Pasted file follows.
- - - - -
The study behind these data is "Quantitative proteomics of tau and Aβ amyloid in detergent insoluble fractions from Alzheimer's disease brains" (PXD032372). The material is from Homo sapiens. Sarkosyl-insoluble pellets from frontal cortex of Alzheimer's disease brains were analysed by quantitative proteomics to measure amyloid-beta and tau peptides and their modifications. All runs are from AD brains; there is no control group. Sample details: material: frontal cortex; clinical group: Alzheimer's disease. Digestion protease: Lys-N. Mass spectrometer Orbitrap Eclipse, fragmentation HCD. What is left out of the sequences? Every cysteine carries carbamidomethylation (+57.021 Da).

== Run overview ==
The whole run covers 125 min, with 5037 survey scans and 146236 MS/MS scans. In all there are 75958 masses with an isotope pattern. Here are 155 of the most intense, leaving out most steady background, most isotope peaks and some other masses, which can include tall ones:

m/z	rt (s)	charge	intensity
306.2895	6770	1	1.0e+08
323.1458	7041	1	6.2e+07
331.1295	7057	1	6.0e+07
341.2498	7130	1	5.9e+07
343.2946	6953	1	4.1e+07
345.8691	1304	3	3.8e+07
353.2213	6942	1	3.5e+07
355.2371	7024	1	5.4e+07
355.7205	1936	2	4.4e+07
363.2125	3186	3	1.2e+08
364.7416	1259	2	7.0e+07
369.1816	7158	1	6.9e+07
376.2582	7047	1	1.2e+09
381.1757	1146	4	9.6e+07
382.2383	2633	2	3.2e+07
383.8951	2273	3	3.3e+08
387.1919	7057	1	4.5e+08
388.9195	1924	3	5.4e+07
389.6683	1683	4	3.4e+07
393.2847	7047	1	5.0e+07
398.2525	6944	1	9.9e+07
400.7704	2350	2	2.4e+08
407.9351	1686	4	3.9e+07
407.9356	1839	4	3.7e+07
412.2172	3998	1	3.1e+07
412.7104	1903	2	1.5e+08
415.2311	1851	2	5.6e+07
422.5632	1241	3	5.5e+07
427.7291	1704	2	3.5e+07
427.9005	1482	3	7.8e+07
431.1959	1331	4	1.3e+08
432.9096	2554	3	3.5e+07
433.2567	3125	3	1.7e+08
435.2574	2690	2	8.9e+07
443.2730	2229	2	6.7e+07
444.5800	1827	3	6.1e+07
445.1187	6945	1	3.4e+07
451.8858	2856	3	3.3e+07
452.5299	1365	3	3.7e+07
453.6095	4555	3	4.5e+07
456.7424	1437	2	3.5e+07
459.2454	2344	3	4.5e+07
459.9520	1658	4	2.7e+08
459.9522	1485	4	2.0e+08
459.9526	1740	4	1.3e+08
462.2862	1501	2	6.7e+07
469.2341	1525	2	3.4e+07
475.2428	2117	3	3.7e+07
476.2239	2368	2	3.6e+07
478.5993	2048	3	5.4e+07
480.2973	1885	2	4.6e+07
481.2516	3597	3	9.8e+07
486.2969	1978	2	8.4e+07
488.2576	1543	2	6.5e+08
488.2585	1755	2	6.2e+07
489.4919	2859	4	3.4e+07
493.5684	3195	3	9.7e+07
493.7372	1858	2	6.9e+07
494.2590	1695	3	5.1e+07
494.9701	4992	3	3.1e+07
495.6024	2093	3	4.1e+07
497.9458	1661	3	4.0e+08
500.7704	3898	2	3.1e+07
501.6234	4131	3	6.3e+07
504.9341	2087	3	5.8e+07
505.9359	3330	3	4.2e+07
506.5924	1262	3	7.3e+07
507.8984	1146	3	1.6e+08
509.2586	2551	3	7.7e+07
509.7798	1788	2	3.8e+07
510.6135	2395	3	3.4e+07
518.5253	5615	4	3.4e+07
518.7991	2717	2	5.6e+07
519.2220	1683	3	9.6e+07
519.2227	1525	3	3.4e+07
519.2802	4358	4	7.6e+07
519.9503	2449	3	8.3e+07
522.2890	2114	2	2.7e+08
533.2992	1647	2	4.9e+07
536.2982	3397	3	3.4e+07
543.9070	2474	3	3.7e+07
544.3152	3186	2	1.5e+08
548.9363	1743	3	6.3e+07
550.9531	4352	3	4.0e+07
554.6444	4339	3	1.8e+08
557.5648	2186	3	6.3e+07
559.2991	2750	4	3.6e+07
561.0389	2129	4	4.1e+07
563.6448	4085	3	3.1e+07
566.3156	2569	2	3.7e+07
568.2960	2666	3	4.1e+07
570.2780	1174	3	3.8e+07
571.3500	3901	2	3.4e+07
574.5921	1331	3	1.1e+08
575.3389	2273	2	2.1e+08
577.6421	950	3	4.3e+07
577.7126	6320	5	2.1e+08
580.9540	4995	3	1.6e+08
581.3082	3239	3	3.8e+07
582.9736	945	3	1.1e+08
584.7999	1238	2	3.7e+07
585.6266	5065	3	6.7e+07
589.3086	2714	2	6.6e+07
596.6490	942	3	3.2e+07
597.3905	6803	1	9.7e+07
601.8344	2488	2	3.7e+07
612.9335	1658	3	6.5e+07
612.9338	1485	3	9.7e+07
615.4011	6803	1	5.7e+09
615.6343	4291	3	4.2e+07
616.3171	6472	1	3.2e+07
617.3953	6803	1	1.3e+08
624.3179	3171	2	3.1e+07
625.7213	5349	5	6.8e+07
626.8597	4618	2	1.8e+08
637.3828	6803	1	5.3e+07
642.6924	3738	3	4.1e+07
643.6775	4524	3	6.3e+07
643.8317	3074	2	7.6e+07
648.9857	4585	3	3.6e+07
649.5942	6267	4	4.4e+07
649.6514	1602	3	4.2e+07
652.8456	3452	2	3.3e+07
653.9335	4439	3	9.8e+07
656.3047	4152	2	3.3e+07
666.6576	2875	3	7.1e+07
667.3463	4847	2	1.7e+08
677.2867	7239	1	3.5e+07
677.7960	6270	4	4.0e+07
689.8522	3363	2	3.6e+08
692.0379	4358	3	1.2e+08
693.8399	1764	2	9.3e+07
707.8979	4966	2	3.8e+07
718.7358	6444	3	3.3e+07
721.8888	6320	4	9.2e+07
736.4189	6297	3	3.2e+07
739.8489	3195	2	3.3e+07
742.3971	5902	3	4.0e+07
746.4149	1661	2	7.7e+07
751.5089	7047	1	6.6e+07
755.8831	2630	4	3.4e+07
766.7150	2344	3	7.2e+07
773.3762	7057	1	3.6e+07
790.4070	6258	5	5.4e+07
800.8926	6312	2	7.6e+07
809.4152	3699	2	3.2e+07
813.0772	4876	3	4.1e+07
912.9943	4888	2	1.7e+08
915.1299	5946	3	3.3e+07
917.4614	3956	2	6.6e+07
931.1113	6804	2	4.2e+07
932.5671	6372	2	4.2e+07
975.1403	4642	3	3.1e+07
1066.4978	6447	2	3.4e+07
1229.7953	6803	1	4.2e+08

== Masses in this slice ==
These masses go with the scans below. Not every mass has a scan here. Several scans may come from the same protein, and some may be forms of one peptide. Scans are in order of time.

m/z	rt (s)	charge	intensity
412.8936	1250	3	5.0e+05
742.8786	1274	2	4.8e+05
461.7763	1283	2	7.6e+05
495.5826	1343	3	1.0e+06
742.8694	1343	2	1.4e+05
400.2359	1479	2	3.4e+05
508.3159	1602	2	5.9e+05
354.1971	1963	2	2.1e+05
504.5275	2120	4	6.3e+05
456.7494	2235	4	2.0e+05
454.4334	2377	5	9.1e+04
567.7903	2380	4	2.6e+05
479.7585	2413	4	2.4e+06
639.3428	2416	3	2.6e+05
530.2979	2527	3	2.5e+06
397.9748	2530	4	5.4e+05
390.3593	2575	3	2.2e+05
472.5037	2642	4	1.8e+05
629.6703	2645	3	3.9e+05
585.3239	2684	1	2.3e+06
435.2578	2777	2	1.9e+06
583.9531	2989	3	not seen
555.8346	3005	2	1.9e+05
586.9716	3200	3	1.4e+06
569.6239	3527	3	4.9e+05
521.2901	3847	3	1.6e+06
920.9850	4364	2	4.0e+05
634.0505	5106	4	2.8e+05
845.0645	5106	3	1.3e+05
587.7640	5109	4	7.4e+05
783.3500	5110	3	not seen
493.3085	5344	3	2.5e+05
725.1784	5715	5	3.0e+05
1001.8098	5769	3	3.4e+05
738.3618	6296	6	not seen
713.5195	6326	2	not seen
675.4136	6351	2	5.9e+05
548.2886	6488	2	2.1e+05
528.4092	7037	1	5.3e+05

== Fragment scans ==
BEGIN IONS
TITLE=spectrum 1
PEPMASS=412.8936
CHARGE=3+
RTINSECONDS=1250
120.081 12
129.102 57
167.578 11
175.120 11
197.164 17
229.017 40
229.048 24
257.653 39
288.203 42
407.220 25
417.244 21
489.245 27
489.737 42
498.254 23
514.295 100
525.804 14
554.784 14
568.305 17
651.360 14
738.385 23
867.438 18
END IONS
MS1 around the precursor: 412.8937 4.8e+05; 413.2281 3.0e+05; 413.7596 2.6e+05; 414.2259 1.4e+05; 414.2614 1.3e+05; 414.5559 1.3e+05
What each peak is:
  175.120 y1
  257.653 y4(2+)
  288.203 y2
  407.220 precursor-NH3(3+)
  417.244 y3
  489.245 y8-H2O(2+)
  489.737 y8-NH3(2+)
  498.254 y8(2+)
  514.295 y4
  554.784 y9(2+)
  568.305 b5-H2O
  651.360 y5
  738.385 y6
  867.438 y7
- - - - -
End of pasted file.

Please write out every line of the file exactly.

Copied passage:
The study behind these data is "Quantitative proteomics of tau and Aβ amyloid in detergent insoluble fractions from Alzheimer's disease brains" (PXD032372). The material is from Homo sapiens. Sarkosyl-insoluble pellets from frontal cortex of Alzheimer's disease brains were analysed by quantitative proteomics to measure amyloid-beta and tau peptides and their modifications. All runs are from AD brains; there is no control group. Sample details: material: frontal cortex; clinical group: Alzheimer's disease. Digestion protease: Lys-N. Mass spectrometer Orbitrap Eclipse, fragmentation HCD. What is left out of the sequences? Every cysteine carries carbamidomethylation (+57.021 Da).

== Run overview ==
The whole run covers 125 min, with 5037 survey scans and 146236 MS/MS scans. In all there are 75958 masses with an isotope pattern. Here are 155 of the most intense, leaving out most steady background, most isotope peaks and some other masses, which can include tall ones:

m/z	rt (s)	charge	intensity
306.2895	6770	1	1.0e+08
323.1458	7041	1	6.2e+07
331.1295	7057	1	6.0e+07
341.2498	7130	1	5.9e+07
343.2946	6953	1	4.1e+07
345.8691	1304	3	3.8e+07
353.2213	6942	1	3.5e+07
355.2371	7024	1	5.4e+07
355.7205	1936	2	4.4e+07
363.2125	3186	3	1.2e+08
364.7416	1259	2	7.0e+07
369.1816	7158	1	6.9e+07
376.2582	7047	1	1.2e+09
381.1757	1146	4	9.6e+07
382.2383	2633	2	3.2e+07
383.8951	2273	3	3.3e+08
387.1919	7057	1	4.5e+08
388.9195	1924	3	5.4e+07
389.6683	1683	4	3.4e+07
393.2847	7047	1	5.0e+07
398.2525	6944	1	9.9e+07
400.7704	2350	2	2.4e+08
407.9351	1686	4	3.9e+07
407.9356	1839	4	3.7e+07
412.2172	3998	1	3.1e+07
412.7104	1903	2	1.5e+08
415.2311	1851	2	5.6e+07
422.5632	1241	3	5.5e+07
427.7291	1704	2	3.5e+07
427.9005	1482	3	7.8e+07
431.1959	1331	4	1.3e+08
432.9096	2554	3	3.5e+07
433.2567	3125	3	1.7e+08
435.2574	2690	2	8.9e+07
443.2730	2229	2	6.7e+07
444.5800	1827	3	6.1e+07
445.1187	6945	1	3.4e+07
451.8858	2856	3	3.3e+07
452.5299	1365	3	3.7e+07
453.6095	4555	3	4.5e+07
456.7424	1437	2	3.5e+07
459.2454	2344	3	4.5e+07
459.9520	1658	4	2.7e+08
459.9522	1485	4	2.0e+08
459.9526	1740	4	1.3e+08
462.2862	1501	2	6.7e+07
469.2341	1525	2	3.4e+07
475.2428	2117	3	3.7e+07
476.2239	2368	2	3.6e+07
478.5993	2048	3	5.4e+07
480.2973	1885	2	4.6e+07
481.2516	3597	3	9.8e+07
486.2969	1978	2	8.4e+07
488.2576	1543	2	6.5e+08
488.2585	1755	2	6.2e+07
489.4919	2859	4	3.4e+07
493.5684	3195	3	9.7e+07
493.7372	1858	2	6.9e+07
494.2590	1695	3	5.1e+07
494.9701	4992	3	3.1e+07
495.6024	2093	3	4.1e+07
497.9458	1661	3	4.0e+08
500.7704	3898	2	3.1e+07
501.6234	4131	3	6.3e+07
504.9341	2087	3	5.8e+07
505.9359	3330	3	4.2e+07
506.5924	1262	3	7.3e+07
507.8984	1146	3	1.6e+08
509.2586	2551	3	7.7e+07
509.7798	1788	2	3.8e+07
510.6135	2395	3	3.4e+07
518.5253	5615	4	3.4e+07
518.7991	2717	2	5.6e+07
519.2220	1683	3	9.6e+07
519.2227	1525	3	3.4e+07
519.2802	4358	4	7.6e+07
519.9503	2449	3	8.3e+07
522.2890	2114	2	2.7e+08
533.2992	1647	2	4.9e+07
536.2982	3397	3	3.4e+07
543.9070	2474	3	3.7e+07
544.3152	3186	2	1.5e+08
548.9363	1743	3	6.3e+07
550.9531	4352	3	4.0e+07
554.6444	4339	3	1.8e+08
557.5648	2186	3	6.3e+07
559.2991	2750	4	3.6e+07
561.0389	2129	4	4.1e+07
563.6448	4085	3	3.1e+07
566.3156	2569	2	3.7e+07
568.2960	2666	3	4.1e+07
570.2780	1174	3	3.8e+07
571.3500	3901	2	3.4e+07
574.5921	1331	3	1.1e+08
575.3389	2273	2	2.1e+08
577.6421	950	3	4.3e+07
577.7126	6320	5	2.1e+08
580.9540	4995	3	1.6e+08
581.3082	3239	3	3.8e+07
582.9736	945	3	1.1e+08
584.7999	1238	2	3.7e+07
585.6266	5065	3	6.7e+07
589.3086	2714	2	6.6e+07
596.6490	942	3	3.2e+07
597.3905	6803	1	9.7e+07
601.8344	2488	2	3.7e+07
612.9335	1658	3	6.5e+07
612.9338	1485	3	9.7e+07
615.4011	6803	1	5.7e+09
615.6343	4291	3	4.2e+07
616.3171	6472	1	3.2e+07
617.3953	6803	1	1.3e+08
624.3179	3171	2	3.1e+07
625.7213	5349	5	6.8e+07
626.8597	4618	2	1.8e+08
637.3828	6803	1	5.3e+07
642.6924	3738	3	4.1e+07
643.6775	4524	3	6.3e+07
643.8317	3074	2	7.6e+07
648.9857	4585	3	3.6e+07
649.5942	6267	4	4.4e+07
649.6514	1602	3	4.2e+07
652.8456	3452	2	3.3e+07
653.9335	4439	3	9.8e+07
656.3047	4152	2	3.3e+07
666.6576	2875	3	7.1e+07
667.3463	4847	2	1.7e+08
677.2867	7239	1	3.5e+07
677.7960	6270	4	4.0e+07
689.8522	3363	2	3.6e+08
692.0379	4358	3	1.2e+08
693.8399	1764	2	9.3e+07
707.8979	4966	2	3.8e+07
718.7358	6444	3	3.3e+07
721.8888	6320	4	9.2e+07
736.4189	6297	3	3.2e+07
739.8489	3195	2	3.3e+07
742.3971	5902	3	4.0e+07
746.4149	1661	2	7.7e+07
751.5089	7047	1	6.6e+07
755.8831	2630	4	3.4e+07
766.7150	2344	3	7.2e+07
773.3762	7057	1	3.6e+07
790.4070	6258	5	5.4e+07
800.8926	6312	2	7.6e+07
809.4152	3699	2	3.2e+07
813.0772	4876	3	4.1e+07
912.9943	4888	2	1.7e+08
915.1299	5946	3	3.3e+07
917.4614	3956	2	6.6e+07
931.1113	6804	2	4.2e+07
932.5671	6372	2	4.2e+07
975.1403	4642	3	3.1e+07
1066.4978	6447	2	3.4e+07
1229.7953	6803	1	4.2e+08

== Masses in this slice ==
These masses go with the scans below. Not every mass has a scan here. Several scans may come from the same protein, and some may be forms of one peptide. Scans are in order of time.

m/z	rt (s)	charge	intensity
412.8936	1250	3	5.0e+05
742.8786	1274	2	4.8e+05
461.7763	1283	2	7.6e+05
495.5826	1343	3	1.0e+06
742.8694	1343	2	1.4e+05
400.2359	1479	2	3.4e+05
508.3159	1602	2	5.9e+05
354.1971	1963	2	2.1e+05
504.5275	2120	4	6.3e+05
456.7494	2235	4	2.0e+05
454.4334	2377	5	9.1e+04
567.7903	2380	4	2.6e+05
479.7585	2413	4	2.4e+06
639.3428	2416	3	2.6e+05
530.2979	2527	3	2.5e+06
397.9748	2530	4	5.4e+05
390.3593	2575	3	2.2e+05
472.5037	2642	4	1.8e+05
629.6703	2645	3	3.9e+05
585.3239	2684	1	2.3e+06
435.2578	2777	2	1.9e+06
583.9531	2989	3	not seen
555.8346	3005	2	1.9e+05
586.9716	3200	3	1.4e+06
569.6239	3527	3	4.9e+05
521.2901	3847	3	1.6e+06
920.9850	4364	2	4.0e+05
634.0505	5106	4	2.8e+05
845.0645	5106	3	1.3e+05
587.7640	5109	4	7.4e+05
783.3500	5110	3	not seen
493.3085	5344	3	2.5e+05
725.1784	5715	5	3.0e+05
1001.8098	5769	3	3.4e+05
738.3618	6296	6	not seen
713.5195	6326	2	not seen
675.4136	6351	2	5.9e+05
548.2886	6488	2	2.1e+05
528.4092	7037	1	5.3e+05

== Fragment scans ==
BEGIN IONS
TITLE=spectrum 1
PEPMASS=412.8936
CHARGE=3+
RTINSECONDS=1250
120.081 12
129.102 57
167.578 11
175.120 11
197.164 17
229.017 40
229.048 24
257.653 39
288.203 42
407.220 25
417.244 21
489.245 27
489.737 42
498.254 23
514.295 100
525.804 14
554.784 14
568.305 17
651.360 14
738.385 23
867.438 18
END IONS
MS1 around the precursor: 412.8937 4.8e+05; 413.2281 3.0e+05; 413.7596 2.6e+05; 414.2259 1.4e+05; 414.2614 1.3e+05; 414.5559 1.3e+05
What each peak is:
  175.120 y1
  257.653 y4(2+)
  288.203 y2
  407.220 precursor-NH3(3+)
  417.244 y3
  489.245 y8-H2O(2+)
  489.737 y8-NH3(2+)
  498.254 y8(2+)
  514.295 y4
  554.784 y9(2+)
  568.305 b5-H2O
  651.360 y5
  738.385 y6
  867.438 y7